In January 2009 Ordway was signed to a new contract for a million dollars per year. This was 2009, remember. Big contracts for radio Talent typically come with ratings incentives, because the correlation between ratings and revenue is very clear. The beginning of that contract coincided with the Red Sox not winning any more playoff games, the economy hitting the bottom and parent company Entercom nearly being delisted from the NYSE because the shares fell to under a dollar, and a new FM sports talk competitor, WBZ-FM, going on the air that summer. Two-and a half years into the contract Ordway’s salary was cut in half because ratings incentives were not being met. Still, he was making five large.

And then…
WBZ-FM, known as “98.5 the Sports Hub,” surpassed WEEI quickly. They had a younger sound – especially in morning drive. In afternoon drive Ordway’s Big Show was competing with WBZ-FM’s Felger and Mazz, (Michael Felger and Tony Massarotti, both former co-hosts of Ordway’s). In the summer of 2010 WBZ-FM was #1 with Men 25-54 in afternoon drive and WEEI was a close #3, but WEEI was still slightly ahead with all adults.

By September of 2011, when the Red Sox fell apart, WBZ-FM was #3 with adults and WEEI had dropped to 14th. Entercom responded by cutting Ordway’s salary in half, firing Pete Sheppard, and moving WEEI from 850 AM to 93.7 FM.

Hope springs eternal.
It does, every year. By Opening Day last year Ordway was #6 in afternoon and Felger and Mazz were 8th. We all know what happened in 2012, and by year’s end Ordway came in 12th 25-54 and Felger and Mazz were 4th, and #1 with men.

Who’s to blame?
WEEI is the flagship of the Red Sox and Celtics, and WBZ-FM is the flagship of the Patriots and Bruins. Certainly the fortunes of the flagship teams affect ratings, but the primary blame here goes to Entercom. Poor management, poor decisions when it came to teaming co-hosts with Ordway. They should have moved to FM much earlier. They should never have given Ordway that huge contract in the depths of a recession. They should never made made the 50% salary cut public because it made them look scared and Ordway look like a loser.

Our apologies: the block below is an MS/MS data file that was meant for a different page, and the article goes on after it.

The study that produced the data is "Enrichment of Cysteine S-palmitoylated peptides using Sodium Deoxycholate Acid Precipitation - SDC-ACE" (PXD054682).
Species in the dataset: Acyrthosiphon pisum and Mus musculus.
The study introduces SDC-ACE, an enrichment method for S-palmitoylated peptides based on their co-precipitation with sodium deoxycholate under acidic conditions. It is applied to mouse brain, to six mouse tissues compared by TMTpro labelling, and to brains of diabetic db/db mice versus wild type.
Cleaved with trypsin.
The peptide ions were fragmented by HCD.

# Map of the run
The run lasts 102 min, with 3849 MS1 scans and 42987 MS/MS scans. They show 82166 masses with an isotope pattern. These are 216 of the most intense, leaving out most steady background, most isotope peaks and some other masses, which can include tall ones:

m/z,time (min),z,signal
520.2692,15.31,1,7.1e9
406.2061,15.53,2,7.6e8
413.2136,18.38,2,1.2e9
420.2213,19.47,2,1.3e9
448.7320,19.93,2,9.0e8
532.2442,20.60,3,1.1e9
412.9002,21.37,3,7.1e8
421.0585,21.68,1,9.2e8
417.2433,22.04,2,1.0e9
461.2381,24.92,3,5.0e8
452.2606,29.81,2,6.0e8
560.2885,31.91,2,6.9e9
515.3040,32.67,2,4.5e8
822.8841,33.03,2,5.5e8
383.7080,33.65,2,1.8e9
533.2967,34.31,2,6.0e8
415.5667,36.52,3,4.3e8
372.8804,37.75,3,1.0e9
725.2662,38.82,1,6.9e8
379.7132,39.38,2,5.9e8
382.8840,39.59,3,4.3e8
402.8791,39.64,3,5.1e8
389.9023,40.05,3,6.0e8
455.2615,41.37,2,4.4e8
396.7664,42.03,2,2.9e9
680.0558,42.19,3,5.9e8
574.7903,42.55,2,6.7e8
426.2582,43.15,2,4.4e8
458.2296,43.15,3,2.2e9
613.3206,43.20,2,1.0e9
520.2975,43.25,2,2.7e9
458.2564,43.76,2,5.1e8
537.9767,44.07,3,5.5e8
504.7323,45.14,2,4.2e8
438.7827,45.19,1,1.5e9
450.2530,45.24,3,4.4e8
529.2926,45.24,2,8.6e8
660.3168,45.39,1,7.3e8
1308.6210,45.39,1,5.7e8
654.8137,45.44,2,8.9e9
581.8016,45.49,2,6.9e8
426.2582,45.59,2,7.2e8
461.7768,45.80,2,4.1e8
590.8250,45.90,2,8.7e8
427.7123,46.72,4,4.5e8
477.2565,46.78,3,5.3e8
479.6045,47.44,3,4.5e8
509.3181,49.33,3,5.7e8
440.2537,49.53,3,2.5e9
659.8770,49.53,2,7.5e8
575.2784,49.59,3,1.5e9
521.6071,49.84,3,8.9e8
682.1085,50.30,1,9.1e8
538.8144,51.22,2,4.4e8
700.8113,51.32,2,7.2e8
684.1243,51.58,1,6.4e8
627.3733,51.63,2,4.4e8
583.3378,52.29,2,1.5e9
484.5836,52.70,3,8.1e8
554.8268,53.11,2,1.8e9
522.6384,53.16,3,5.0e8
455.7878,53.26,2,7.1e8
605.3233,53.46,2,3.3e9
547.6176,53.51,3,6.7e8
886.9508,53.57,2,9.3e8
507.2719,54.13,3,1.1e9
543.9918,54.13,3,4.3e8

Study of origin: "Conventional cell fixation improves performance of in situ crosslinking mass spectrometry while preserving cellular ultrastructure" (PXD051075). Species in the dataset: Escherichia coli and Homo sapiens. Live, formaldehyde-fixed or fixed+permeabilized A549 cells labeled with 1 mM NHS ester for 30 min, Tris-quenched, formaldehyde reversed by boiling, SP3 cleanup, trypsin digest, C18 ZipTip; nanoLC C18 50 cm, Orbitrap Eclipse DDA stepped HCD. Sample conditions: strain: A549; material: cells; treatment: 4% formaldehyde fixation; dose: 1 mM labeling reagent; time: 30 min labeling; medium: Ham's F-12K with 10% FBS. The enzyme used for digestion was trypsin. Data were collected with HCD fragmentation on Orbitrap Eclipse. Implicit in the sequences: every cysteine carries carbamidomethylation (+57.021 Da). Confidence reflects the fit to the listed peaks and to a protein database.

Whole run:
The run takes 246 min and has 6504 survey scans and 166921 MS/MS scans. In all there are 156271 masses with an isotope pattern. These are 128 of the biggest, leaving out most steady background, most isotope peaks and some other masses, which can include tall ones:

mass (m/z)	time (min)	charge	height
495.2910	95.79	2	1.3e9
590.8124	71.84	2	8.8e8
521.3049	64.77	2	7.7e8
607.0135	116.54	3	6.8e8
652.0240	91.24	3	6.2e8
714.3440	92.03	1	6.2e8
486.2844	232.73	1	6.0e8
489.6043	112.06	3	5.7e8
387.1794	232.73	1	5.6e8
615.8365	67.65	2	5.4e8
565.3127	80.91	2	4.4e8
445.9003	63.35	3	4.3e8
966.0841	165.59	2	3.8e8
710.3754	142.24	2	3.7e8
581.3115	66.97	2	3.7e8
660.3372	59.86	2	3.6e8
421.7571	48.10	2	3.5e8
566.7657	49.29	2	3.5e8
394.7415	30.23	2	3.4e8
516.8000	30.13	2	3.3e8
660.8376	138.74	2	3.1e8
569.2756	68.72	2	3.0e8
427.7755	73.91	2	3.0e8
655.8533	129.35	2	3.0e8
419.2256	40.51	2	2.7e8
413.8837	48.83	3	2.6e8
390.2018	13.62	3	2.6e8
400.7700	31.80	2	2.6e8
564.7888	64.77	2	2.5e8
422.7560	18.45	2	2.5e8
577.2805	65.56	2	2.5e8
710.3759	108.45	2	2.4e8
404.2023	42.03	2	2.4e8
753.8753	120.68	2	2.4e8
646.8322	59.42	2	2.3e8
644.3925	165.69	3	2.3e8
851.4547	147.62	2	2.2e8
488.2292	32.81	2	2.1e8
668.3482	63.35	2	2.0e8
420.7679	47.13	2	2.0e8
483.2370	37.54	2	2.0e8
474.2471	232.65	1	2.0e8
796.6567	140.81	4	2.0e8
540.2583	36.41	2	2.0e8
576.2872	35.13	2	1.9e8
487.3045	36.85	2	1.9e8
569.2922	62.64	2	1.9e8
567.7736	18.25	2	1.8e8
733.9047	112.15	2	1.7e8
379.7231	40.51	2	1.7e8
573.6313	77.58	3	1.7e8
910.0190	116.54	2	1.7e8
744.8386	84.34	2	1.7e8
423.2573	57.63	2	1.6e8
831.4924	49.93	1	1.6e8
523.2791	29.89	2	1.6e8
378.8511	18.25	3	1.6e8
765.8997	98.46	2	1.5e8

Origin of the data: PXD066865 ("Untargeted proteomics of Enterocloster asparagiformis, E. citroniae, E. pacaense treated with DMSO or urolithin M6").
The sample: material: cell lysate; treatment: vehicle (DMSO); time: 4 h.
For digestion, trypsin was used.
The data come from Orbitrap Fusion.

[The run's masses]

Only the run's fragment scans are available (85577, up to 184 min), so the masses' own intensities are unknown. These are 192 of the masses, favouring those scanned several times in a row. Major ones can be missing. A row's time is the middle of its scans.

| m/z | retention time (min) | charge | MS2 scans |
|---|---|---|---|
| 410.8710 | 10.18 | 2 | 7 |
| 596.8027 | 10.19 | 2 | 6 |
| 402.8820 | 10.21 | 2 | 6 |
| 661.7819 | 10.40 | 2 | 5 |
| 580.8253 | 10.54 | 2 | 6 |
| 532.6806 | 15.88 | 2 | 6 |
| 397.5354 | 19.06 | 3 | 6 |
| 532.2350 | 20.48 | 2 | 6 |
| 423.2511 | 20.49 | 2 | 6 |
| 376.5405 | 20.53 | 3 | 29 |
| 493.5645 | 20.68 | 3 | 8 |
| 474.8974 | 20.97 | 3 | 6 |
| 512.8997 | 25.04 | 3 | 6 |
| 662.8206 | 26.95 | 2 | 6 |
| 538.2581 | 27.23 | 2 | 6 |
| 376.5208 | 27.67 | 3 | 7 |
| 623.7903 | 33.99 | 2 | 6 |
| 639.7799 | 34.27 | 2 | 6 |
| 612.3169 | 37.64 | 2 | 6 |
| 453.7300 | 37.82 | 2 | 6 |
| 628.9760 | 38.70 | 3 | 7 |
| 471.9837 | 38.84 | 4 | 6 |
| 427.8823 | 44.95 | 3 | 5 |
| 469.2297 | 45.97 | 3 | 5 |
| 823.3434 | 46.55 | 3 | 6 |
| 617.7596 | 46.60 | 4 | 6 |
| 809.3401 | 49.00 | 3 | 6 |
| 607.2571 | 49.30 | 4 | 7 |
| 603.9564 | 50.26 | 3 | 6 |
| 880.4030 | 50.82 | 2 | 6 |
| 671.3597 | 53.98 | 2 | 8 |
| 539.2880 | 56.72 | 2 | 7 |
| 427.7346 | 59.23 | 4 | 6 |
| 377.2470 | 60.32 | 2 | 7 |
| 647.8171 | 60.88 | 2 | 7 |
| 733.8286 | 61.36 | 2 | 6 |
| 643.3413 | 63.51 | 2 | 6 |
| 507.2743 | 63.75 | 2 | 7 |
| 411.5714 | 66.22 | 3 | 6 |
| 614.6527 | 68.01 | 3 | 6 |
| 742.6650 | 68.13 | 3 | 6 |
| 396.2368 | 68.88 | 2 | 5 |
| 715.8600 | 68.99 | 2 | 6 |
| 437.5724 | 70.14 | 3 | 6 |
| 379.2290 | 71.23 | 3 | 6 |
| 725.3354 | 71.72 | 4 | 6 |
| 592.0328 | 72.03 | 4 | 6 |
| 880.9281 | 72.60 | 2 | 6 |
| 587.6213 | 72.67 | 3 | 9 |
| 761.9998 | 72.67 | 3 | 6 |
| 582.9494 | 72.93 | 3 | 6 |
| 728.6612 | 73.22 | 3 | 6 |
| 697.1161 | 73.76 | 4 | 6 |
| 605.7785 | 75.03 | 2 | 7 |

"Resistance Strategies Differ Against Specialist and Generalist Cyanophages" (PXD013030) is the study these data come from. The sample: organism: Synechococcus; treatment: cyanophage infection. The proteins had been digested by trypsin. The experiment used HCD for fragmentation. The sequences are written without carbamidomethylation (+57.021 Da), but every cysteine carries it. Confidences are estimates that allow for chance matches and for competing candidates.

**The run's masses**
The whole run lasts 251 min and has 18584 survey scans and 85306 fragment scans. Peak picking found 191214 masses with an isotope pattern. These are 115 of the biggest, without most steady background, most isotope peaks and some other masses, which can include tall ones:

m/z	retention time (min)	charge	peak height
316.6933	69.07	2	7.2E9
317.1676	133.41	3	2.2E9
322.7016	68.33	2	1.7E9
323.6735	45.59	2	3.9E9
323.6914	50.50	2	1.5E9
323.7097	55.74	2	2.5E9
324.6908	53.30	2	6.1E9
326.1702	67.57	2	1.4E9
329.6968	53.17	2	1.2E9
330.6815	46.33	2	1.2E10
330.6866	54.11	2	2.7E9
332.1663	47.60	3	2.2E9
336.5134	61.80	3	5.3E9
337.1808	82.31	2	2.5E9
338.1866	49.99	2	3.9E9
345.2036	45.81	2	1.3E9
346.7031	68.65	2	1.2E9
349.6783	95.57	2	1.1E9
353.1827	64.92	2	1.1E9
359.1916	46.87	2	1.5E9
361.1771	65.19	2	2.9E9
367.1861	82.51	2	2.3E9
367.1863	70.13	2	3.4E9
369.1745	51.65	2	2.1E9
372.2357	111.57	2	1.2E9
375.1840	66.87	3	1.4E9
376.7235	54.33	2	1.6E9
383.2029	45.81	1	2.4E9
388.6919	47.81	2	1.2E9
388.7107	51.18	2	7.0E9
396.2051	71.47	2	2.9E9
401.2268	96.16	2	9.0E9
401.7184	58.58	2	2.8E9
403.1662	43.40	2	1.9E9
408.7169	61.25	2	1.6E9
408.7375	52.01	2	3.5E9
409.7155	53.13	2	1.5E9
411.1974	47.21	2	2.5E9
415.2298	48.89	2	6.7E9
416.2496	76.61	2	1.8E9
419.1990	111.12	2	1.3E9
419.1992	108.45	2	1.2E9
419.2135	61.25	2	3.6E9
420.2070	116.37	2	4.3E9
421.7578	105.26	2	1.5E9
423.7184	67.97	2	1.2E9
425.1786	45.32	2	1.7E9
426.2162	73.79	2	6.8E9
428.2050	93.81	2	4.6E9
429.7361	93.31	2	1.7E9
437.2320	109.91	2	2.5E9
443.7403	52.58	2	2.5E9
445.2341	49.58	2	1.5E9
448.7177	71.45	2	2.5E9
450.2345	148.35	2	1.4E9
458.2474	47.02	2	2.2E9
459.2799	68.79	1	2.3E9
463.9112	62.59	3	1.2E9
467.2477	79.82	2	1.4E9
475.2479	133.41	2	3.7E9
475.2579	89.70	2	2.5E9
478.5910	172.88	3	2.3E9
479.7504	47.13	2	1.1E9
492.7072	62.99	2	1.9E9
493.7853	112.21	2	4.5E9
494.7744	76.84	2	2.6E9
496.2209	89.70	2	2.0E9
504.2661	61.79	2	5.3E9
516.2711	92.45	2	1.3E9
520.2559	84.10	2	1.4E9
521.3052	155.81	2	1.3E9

One good thing I’ll say for Entercom.
The announcement of Ordway’s firing was made on Tuesday evening, and he has been allowed to stay on the air through this afternoon. That is unheard of in radio. When they decide you’re gone, you’re gone immediately, like you never existed. Ordway has handled it on the air like a true gentleman. Glenn may be out, but he is not gone.

Why is Ordway Out and Who’s to Blame?

Today is Glenn Ordway’s last Big Show.
The PM Drive host of WEEI does his last show this afternoon. Ordway has been on the air in the Boston area since the mid-70’s: on the old WMEX, on WRKO, broadcasting Celtics games with Johnny Most, and on WEEI since it was at 590 AM – that was before 850 AM and later 93.7 FM.
The program was originally called The Big Show with the Big O, with Glenn as the main host surrounded by rotating co-hosts: former BC and NFL players Fred Smerlas and Steve DeOssie during football season, Mike Felger, former Red Sox player Lou Merloni, and Boston Herald columnist Tony Massarotti during baseball season. Pete Sheppard was the Sports Flash guy, constantly derided because he pronounced it like “Sptfsh.” Everyone was always fighting to get a word in edgewise. During the Magical season of 2004 WEEI was #1 25-54 for the entire year. With adults, not just men. Ordway was honored with an NAB Marconi Award nomination for Personality of the Year.

So what happened?
In January 2009 Ordway was signed to a new contract for a million dollars per year. This was 2009, remember. Big contracts for radio Talent typically come with ratings incentives, because the correlation between ratings and revenue is very clear. The beginning of that contract coincided with the Red Sox not winning any more playoff games, the economy hitting the bottom and parent company Entercom nearly being delisted from the NYSE because the shares fell to under a dollar, and a new FM sports talk competitor, WBZ-FM, going on the air that summer. Two-and a half years into the contract Ordway’s salary was cut in half because ratings incentives were not being met. Still, he was making five large.

And then…